JERUSALEM (Jun. 27)
Premier Menachem Begin said today that he will convene a special Cabinet session this week to discuss the redeployment of the Israel Defense Force in Lebanon. Begin made the disclosure at a briefing to the Knesset Foreign Affairs and Security Committee shortly after meeting with the U.S. special envoy Philip Habib, who arrived here yesterday.
Some observers interpreted Habib’s visit at this time as a U.S. effort to head off any Israeli decision on redeployment in Lebanon until after Begin’s scheduled meeting with President Reagan in Washington at the end of July. The U.S. fears a partial Israeli pullback would be a signal to Syrian or Palestine Liberation Organization units to move forward, unless the Lebanese army, backed by U.S. marines and other multinational force elements, moved into the vacuum.
But Israeli sources made it clear this evening that while a Cabinet discussion might begin this week, the Premier did not expect the Cabinet to reach a final decision until after his talks with Reagan.
PERES URGES IMMEDIATE PULLBACK
Opposition leader Shimon Peres urged Begin to go ahead with the pullback before his Washington visit. “Why drag it out?” Peres was quoted as saying at the committee. “It is a matter of lives.” Begin responded that the withdrawal was not necessarily linked to the timing of his visit to Washington.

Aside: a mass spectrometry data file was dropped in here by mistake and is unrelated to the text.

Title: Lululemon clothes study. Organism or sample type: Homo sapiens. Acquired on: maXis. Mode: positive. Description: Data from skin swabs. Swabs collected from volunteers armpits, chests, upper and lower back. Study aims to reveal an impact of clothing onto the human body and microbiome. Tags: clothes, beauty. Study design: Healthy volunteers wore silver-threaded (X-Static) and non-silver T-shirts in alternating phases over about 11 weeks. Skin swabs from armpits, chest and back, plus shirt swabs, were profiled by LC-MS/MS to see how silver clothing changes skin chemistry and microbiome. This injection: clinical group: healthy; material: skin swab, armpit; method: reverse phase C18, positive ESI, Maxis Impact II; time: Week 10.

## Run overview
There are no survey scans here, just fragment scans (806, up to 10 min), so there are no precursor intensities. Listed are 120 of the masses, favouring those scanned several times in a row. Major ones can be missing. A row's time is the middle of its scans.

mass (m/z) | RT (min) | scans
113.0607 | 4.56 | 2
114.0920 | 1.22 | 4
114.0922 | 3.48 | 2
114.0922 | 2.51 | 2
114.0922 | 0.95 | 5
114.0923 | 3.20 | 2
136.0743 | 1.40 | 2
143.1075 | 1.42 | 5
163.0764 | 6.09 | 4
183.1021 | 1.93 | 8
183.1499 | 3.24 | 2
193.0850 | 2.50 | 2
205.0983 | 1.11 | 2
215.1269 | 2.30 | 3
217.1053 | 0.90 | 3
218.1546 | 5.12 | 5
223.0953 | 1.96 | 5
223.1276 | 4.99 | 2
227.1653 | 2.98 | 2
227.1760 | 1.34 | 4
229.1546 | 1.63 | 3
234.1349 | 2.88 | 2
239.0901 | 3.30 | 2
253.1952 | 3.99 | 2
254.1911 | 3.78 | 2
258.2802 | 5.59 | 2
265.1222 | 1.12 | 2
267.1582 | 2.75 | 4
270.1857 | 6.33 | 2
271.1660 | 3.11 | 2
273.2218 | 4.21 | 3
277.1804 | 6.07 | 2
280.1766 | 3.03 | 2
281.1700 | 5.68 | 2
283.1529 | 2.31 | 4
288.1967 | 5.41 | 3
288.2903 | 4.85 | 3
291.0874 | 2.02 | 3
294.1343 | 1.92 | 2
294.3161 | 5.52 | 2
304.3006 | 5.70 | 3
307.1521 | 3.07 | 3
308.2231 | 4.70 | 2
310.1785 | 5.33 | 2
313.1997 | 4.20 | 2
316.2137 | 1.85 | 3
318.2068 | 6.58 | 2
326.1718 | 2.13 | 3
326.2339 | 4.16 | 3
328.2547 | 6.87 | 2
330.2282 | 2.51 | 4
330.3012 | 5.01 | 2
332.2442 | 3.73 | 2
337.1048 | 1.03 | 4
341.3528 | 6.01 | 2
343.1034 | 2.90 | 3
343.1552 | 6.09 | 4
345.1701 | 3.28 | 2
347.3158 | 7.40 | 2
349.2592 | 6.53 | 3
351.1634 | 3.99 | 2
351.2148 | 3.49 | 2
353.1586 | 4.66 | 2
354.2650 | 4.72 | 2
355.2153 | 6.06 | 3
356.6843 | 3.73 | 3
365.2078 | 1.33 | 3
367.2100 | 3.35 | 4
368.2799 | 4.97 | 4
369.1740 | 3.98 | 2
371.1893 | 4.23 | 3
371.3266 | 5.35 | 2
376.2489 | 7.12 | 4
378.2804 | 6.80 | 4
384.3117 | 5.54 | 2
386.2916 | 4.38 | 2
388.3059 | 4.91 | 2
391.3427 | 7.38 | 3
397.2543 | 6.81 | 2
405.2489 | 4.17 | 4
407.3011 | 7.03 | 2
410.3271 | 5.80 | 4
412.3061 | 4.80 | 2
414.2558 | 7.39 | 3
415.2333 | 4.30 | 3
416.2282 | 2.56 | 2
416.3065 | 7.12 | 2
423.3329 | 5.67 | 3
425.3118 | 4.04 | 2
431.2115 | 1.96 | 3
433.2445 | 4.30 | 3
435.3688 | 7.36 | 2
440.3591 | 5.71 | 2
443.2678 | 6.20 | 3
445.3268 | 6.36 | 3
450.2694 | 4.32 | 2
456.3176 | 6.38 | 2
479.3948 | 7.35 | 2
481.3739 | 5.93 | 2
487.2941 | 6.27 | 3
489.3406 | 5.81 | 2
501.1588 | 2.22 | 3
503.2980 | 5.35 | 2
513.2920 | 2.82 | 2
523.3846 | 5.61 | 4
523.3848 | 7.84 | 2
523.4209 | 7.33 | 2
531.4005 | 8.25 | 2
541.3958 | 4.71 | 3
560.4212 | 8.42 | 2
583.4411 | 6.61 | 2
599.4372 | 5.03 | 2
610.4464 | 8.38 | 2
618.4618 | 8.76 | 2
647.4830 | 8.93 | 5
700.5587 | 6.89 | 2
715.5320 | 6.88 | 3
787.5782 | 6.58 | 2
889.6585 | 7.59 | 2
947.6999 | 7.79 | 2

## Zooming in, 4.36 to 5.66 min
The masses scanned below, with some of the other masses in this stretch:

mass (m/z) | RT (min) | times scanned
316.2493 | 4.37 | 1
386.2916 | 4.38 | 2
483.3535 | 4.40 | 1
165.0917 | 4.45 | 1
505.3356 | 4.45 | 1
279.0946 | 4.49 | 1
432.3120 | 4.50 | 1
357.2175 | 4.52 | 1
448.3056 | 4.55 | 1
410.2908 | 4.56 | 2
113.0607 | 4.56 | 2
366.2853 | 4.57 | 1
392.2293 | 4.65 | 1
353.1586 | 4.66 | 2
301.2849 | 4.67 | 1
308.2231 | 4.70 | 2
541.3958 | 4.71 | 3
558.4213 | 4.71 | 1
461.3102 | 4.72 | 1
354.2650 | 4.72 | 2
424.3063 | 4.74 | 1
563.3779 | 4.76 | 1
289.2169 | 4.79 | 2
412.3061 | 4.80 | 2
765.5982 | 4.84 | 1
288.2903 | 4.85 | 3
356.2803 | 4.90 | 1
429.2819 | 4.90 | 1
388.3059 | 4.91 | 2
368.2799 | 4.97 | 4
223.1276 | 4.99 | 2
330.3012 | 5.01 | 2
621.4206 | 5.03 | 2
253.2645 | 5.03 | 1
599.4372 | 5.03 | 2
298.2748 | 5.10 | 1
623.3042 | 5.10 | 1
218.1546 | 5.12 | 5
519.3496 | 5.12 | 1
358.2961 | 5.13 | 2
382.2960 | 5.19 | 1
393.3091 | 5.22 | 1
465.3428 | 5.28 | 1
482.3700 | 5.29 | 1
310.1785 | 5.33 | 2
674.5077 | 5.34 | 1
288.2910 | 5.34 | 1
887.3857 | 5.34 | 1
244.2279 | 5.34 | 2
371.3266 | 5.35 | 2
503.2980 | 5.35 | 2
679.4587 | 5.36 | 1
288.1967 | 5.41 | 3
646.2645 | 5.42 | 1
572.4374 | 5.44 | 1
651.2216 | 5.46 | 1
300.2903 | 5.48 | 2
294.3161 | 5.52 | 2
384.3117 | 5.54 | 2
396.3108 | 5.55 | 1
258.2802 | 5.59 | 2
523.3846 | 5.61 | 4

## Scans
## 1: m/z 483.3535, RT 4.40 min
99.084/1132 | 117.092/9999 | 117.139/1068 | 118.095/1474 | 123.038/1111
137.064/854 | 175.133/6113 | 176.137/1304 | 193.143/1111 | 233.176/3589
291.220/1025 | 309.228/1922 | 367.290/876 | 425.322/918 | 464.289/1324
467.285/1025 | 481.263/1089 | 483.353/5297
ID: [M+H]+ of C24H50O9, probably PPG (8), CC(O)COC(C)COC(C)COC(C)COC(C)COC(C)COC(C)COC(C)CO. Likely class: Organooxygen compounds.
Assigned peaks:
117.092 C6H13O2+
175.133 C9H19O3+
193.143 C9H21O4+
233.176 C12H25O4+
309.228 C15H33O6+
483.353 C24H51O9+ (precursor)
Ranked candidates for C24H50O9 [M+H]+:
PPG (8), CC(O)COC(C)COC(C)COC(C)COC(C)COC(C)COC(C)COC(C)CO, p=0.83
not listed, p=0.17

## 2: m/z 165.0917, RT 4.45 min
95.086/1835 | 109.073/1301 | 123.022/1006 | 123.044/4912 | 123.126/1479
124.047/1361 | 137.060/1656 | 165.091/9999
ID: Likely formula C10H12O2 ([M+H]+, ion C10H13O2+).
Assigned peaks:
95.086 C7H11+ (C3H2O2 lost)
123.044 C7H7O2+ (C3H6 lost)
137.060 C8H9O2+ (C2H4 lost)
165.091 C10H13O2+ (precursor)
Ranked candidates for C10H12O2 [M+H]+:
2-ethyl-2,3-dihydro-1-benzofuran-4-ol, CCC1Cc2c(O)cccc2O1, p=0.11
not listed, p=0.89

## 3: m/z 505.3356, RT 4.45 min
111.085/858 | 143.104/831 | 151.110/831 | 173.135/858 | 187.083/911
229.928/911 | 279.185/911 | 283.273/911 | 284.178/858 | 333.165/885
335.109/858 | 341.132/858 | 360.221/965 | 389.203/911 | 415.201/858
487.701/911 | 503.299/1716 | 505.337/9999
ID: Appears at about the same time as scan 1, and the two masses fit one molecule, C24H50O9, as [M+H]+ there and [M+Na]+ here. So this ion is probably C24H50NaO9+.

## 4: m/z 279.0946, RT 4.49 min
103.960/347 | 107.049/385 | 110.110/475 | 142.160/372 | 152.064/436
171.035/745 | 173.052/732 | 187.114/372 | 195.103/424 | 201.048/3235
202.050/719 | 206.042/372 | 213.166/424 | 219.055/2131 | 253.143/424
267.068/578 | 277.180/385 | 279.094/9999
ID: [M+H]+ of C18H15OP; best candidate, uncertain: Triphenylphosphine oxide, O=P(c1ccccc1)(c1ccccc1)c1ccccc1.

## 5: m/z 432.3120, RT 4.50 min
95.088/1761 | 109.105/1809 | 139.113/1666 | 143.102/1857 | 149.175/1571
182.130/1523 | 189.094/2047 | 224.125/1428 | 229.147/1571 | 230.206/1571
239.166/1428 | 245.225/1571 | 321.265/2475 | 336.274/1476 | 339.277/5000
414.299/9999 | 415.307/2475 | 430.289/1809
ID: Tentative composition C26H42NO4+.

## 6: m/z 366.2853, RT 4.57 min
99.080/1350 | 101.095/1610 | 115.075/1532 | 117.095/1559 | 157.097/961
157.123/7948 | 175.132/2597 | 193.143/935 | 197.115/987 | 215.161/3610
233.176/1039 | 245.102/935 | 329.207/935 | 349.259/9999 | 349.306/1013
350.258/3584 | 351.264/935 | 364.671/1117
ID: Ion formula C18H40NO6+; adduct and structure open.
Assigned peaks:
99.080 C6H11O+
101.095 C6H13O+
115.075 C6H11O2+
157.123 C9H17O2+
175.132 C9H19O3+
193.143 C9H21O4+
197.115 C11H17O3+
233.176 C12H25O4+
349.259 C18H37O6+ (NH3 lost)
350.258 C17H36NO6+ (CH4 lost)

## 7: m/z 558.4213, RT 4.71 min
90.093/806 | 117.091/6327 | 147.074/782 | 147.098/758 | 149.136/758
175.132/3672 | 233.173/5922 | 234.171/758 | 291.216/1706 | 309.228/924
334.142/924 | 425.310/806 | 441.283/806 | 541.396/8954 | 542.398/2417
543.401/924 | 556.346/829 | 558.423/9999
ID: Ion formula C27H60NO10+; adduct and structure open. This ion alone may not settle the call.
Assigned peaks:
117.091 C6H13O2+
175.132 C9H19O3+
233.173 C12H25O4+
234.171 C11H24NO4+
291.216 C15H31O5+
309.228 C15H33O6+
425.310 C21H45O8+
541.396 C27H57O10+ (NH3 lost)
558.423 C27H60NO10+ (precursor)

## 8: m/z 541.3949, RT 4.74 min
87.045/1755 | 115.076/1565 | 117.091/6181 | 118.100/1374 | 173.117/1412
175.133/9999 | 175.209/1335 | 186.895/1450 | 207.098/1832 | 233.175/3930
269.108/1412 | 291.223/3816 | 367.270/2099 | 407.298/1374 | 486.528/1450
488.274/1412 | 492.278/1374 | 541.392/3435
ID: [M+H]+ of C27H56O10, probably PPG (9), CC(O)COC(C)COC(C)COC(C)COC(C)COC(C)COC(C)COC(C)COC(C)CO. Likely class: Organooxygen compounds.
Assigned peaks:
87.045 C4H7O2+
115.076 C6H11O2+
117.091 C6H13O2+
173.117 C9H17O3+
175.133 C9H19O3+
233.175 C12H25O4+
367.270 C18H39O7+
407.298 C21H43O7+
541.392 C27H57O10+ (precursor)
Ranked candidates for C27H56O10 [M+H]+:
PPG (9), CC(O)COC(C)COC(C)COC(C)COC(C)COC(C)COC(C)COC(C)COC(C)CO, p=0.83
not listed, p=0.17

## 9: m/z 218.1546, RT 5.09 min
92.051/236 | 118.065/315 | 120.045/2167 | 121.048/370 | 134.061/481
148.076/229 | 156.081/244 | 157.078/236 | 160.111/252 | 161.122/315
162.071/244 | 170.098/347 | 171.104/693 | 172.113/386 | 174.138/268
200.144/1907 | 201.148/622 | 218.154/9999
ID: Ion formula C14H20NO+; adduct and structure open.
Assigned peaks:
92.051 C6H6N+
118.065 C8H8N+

Begin said the Americans appeared to be coming around to Israel’s assessment that the Syrians have no intention of cooperating in an overall withdrawal of foreign forces from Lebanon at least for the time being. Begin said that was the impression he got from Habib. Other Israeli sources confirmed that the U.S. envoy had been “less optimistic” than in the past on the prospects of the Syrians eventually agreeing to pull out.
Habib left today for Saudi Arabia, apparently in a new American effort to encourage Arab pressure on Syria to withdraw.
But another distinguished American visitor, former Secretary of State Henry Kissinger, said after a meeting with Begin today that in the past President Hafez Assad of Syria had put forward “strong positions” only to moderate them later.
Kissinger said he did not know if his own negotiating experience with Damascus in 1975 was “still relevant.” But he did not preclude the same process occurring now. He expressed “a high respect for Assad’s intelligence and for Syrian nationalism.” He said it would surely be “very controversial” if the Administration were to ask the Congress for more U.S. marines in the multinational force, to step into the areas vacated by Israel in a partial pullback.
If their deployment were part of an Israel-Syrian accord on a demilitarized zone, “that would be one thing.” But otherwise Congress would likely balk at introducing American troops into areas that the IDF felt were too dangerous to stay in, Kissinger remarked.